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Image of a coronavirus, part of a family of viruses that cause ailments including the common cold and SARS. Health Protection Agency/AP

38 people dead from the 'new SARS' - and we're not sure how it spreads

MERS has killed 38 people, mostly in Saudi Arabia – and, like SARS, it spreads between hospitals with worrying ease.

DOCTORS HAVE SAID that a new respiratory disease dubbed the ‘new SARS’ has now killed 38 people around the world – as medical professionals scramble to figure out exactly how the condition spreads between people.

Over 60 cases of MERS (which stands for ‘Middle East Respiratory Syndrome’) have been identified by the World Health Organisation – with the majority being detected in Saudi Arabia, giving rise to the condition’s name.

However, in a worrying echo of the SARS outbreak ten years ago, doctors say the disease appears to spread with worrying ease – and what’s more, it also spreads easily within hospitals.

“To me, this felt a lot like SARS did,” Dr Trish Perl, a senior hospital epidemiologist at Johns Hopkins Medicine, told the Associated Press.

“In the right circumstances, the spread could be explosive.”

Perl, a member of a team which has published a study on the spread of the new virus within Saudi Arabia, said there were still major confusion about the way in which it was spread from person to person.

Some of the people who contracted the disease while in hospital had not come close to the original infected person, she said.

The team’s study determined that, within the Saudi cluster of infected patients, each individual patient had infected more people than would usually be expected.

For example, one patient had spread the virus to seven others – including other patients who, like the original patient, had been undergoing dialysis.

In the SARS case, such patients had been known as “super-spreaders” – and in some cases were responsible for spreading the condition to new countries.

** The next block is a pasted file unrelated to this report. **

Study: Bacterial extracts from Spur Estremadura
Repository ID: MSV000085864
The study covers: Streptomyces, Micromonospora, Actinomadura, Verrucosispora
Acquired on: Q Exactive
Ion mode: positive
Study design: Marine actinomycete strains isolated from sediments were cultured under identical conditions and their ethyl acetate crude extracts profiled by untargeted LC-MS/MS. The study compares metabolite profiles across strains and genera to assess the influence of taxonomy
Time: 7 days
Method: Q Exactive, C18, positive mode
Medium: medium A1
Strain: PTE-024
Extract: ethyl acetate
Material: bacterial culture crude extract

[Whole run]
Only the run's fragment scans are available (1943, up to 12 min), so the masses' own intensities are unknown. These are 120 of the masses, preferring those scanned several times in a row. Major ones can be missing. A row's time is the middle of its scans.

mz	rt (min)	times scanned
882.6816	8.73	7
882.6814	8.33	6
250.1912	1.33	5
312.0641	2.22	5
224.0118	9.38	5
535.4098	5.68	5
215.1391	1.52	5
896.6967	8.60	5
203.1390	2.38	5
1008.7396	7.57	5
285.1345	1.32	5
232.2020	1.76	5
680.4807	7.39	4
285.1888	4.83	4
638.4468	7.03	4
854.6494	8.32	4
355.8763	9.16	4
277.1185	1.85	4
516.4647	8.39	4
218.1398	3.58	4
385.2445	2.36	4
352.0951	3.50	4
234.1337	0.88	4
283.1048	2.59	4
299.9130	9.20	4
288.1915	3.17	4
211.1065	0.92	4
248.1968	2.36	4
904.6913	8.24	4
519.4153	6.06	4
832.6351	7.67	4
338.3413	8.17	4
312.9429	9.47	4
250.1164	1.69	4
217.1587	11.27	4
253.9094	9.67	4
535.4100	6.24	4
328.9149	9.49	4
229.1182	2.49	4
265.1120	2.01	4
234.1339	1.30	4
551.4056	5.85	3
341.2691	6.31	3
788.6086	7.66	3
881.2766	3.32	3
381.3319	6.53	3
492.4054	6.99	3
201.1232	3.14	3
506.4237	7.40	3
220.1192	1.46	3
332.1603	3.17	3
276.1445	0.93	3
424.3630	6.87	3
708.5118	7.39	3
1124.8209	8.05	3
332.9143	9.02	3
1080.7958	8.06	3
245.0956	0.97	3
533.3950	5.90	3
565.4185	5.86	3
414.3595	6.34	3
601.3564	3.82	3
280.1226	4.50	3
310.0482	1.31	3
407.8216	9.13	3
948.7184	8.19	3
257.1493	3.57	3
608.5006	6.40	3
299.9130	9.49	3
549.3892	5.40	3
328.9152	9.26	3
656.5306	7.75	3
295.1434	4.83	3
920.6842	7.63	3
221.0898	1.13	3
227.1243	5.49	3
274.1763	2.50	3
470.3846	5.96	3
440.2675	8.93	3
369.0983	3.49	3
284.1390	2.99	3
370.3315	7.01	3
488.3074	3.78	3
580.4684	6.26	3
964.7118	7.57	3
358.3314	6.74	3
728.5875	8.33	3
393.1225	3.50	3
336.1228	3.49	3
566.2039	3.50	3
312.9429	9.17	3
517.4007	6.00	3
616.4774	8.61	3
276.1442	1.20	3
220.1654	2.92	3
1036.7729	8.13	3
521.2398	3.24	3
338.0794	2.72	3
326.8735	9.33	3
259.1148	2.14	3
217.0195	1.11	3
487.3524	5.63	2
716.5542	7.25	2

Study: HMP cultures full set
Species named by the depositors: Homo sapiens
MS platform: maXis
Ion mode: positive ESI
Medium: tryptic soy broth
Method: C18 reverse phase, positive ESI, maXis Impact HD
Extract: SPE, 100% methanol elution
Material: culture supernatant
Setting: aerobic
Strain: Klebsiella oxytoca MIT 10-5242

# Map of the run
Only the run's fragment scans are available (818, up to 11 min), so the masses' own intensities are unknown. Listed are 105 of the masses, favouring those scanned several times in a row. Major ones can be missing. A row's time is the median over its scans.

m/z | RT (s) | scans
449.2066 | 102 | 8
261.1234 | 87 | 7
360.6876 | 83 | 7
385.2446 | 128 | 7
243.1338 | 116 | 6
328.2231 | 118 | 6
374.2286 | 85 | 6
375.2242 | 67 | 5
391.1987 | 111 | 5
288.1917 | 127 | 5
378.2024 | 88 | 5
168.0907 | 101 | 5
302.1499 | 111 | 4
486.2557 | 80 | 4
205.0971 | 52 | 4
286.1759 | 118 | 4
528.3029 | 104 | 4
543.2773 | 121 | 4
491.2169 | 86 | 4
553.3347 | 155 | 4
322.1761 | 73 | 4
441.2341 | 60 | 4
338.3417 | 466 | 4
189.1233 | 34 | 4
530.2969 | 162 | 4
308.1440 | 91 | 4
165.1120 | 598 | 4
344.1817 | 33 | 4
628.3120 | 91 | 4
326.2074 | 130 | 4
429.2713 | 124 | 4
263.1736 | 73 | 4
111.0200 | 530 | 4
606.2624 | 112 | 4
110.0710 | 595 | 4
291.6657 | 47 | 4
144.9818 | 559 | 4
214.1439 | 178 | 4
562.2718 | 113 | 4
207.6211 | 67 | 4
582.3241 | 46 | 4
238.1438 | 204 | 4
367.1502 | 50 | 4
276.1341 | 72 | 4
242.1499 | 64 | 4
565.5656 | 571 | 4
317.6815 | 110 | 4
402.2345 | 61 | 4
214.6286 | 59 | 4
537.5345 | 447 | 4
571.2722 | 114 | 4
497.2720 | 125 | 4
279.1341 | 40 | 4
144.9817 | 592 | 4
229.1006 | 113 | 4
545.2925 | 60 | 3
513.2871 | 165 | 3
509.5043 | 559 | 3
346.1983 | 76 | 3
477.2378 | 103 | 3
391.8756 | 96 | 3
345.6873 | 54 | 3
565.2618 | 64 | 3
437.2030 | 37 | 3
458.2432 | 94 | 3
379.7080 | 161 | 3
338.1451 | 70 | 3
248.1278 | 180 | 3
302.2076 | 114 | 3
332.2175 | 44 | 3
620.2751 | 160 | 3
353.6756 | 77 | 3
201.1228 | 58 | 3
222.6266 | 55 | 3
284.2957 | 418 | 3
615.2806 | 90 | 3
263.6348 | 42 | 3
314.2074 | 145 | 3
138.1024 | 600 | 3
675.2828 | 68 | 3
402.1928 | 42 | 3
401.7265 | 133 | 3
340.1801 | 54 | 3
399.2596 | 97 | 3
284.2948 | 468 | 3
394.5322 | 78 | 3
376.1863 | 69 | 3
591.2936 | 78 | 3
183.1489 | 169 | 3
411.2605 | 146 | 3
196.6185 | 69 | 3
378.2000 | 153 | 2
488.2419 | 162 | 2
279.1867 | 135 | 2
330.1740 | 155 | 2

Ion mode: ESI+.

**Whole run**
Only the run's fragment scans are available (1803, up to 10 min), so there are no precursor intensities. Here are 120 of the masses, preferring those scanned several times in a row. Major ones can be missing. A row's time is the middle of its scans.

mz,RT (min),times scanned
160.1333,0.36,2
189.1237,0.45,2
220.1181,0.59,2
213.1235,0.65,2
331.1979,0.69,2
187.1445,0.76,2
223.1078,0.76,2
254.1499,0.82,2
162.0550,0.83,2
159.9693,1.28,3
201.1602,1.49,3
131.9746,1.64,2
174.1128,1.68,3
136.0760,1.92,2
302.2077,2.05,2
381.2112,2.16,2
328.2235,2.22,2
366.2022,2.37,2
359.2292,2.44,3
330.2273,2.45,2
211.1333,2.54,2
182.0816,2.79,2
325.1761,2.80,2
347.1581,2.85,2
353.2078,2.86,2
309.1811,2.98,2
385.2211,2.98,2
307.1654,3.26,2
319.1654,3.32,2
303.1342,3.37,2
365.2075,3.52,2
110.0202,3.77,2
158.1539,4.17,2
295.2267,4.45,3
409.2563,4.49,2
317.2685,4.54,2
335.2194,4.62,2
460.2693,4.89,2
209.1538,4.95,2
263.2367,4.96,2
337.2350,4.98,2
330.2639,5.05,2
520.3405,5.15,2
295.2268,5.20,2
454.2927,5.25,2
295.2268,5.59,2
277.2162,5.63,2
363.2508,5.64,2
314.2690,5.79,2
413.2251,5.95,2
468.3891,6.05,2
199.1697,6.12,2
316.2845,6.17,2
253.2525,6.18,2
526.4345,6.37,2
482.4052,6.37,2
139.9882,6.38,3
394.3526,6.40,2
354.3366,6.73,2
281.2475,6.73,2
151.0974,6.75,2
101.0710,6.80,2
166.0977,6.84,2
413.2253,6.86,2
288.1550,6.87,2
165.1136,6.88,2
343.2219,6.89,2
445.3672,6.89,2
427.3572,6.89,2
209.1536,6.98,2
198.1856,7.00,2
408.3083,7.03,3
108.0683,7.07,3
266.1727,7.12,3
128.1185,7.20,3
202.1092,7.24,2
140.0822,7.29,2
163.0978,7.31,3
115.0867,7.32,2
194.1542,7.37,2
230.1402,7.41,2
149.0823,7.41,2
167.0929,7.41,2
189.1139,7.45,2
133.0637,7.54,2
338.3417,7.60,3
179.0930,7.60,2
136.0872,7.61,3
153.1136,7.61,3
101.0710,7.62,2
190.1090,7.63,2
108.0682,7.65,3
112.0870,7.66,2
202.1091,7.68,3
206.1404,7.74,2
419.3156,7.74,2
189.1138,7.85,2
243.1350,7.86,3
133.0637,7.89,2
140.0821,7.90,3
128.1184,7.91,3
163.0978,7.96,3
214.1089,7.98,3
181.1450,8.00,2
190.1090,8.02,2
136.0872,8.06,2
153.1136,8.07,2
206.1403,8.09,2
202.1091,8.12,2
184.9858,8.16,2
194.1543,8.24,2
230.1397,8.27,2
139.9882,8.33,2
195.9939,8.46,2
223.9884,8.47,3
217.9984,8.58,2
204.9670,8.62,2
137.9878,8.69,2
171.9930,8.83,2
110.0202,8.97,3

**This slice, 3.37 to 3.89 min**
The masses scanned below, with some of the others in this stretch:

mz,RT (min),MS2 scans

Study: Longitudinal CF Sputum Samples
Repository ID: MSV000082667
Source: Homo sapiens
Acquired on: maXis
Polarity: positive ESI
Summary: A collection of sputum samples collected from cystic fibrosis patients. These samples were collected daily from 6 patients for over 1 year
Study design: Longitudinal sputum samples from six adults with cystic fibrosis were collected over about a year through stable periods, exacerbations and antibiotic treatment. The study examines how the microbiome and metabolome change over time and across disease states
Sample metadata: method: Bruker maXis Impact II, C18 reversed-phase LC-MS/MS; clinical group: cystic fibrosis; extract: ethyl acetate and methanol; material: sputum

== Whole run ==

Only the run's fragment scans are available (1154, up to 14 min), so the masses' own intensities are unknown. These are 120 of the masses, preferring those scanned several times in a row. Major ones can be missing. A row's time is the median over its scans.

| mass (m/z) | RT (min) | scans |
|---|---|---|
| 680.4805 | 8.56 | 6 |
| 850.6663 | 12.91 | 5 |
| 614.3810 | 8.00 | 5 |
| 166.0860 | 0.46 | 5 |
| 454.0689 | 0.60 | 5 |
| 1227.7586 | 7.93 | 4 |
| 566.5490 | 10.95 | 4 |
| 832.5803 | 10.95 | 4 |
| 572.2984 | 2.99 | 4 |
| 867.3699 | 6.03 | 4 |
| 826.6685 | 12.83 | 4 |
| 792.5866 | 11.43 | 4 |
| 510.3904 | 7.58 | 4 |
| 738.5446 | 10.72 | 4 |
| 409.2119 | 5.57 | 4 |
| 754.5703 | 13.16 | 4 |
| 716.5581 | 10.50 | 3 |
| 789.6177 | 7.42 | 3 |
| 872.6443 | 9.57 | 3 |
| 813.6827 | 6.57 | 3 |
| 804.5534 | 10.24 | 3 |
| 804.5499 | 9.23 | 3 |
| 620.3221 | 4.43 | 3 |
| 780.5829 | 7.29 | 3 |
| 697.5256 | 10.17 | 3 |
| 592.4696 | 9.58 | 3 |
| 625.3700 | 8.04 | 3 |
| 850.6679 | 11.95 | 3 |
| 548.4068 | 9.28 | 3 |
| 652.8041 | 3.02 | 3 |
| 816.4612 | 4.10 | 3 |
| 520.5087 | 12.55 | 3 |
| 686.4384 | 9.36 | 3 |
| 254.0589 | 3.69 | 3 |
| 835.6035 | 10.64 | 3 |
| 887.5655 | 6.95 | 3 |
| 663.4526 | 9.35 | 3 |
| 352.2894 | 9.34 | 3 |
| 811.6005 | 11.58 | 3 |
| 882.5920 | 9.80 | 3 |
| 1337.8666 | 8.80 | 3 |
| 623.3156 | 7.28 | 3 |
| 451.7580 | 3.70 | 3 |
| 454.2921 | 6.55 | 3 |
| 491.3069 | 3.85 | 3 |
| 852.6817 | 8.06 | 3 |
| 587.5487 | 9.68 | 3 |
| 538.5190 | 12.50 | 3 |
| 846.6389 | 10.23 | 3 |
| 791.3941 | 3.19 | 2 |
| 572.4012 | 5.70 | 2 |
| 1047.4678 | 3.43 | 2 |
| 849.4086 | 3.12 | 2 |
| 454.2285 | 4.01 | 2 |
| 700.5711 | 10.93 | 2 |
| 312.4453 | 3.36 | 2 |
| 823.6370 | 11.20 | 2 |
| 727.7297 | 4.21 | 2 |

The biggest difference: MERS kills more regularly

Though the scale of the outbreak remains small – with only a handful of cases outside Saudi Arabia, the majority of them elsewhere in the Middle East – the key fear is the proportion of infected patients who die from the disease.

In the case of SARS, around 8 per cent of infected patients died. So far, within the Saudi outbreak, MERS has killed 65 per cent of the people it has infected.

As long as it is around, it has every opportunity at the genetic roulette table to turn into something more dangerous,” said Michael Osterholm, an infectious diseases expert at the University of Minnesota.

WHO Director-General, Dr Margaret Chan has previously called MERS the single biggest public health threat and acknowledged officials were “empty-handed” regarding prevention measures.

“We understand too little about this virus when viewed against the magnitude of its potential threat,” she said last month in Geneva.

At a meeting this weekend in Cairo, WHO will meet with other experts to discuss MERS and to possibly develop guidelines for next month’s Ramadan, when millions of Muslim pilgrims will be visiting Saudi Arabia.

Additional reporting by AP

Read: SARS-like virus claims 65-year-old French victim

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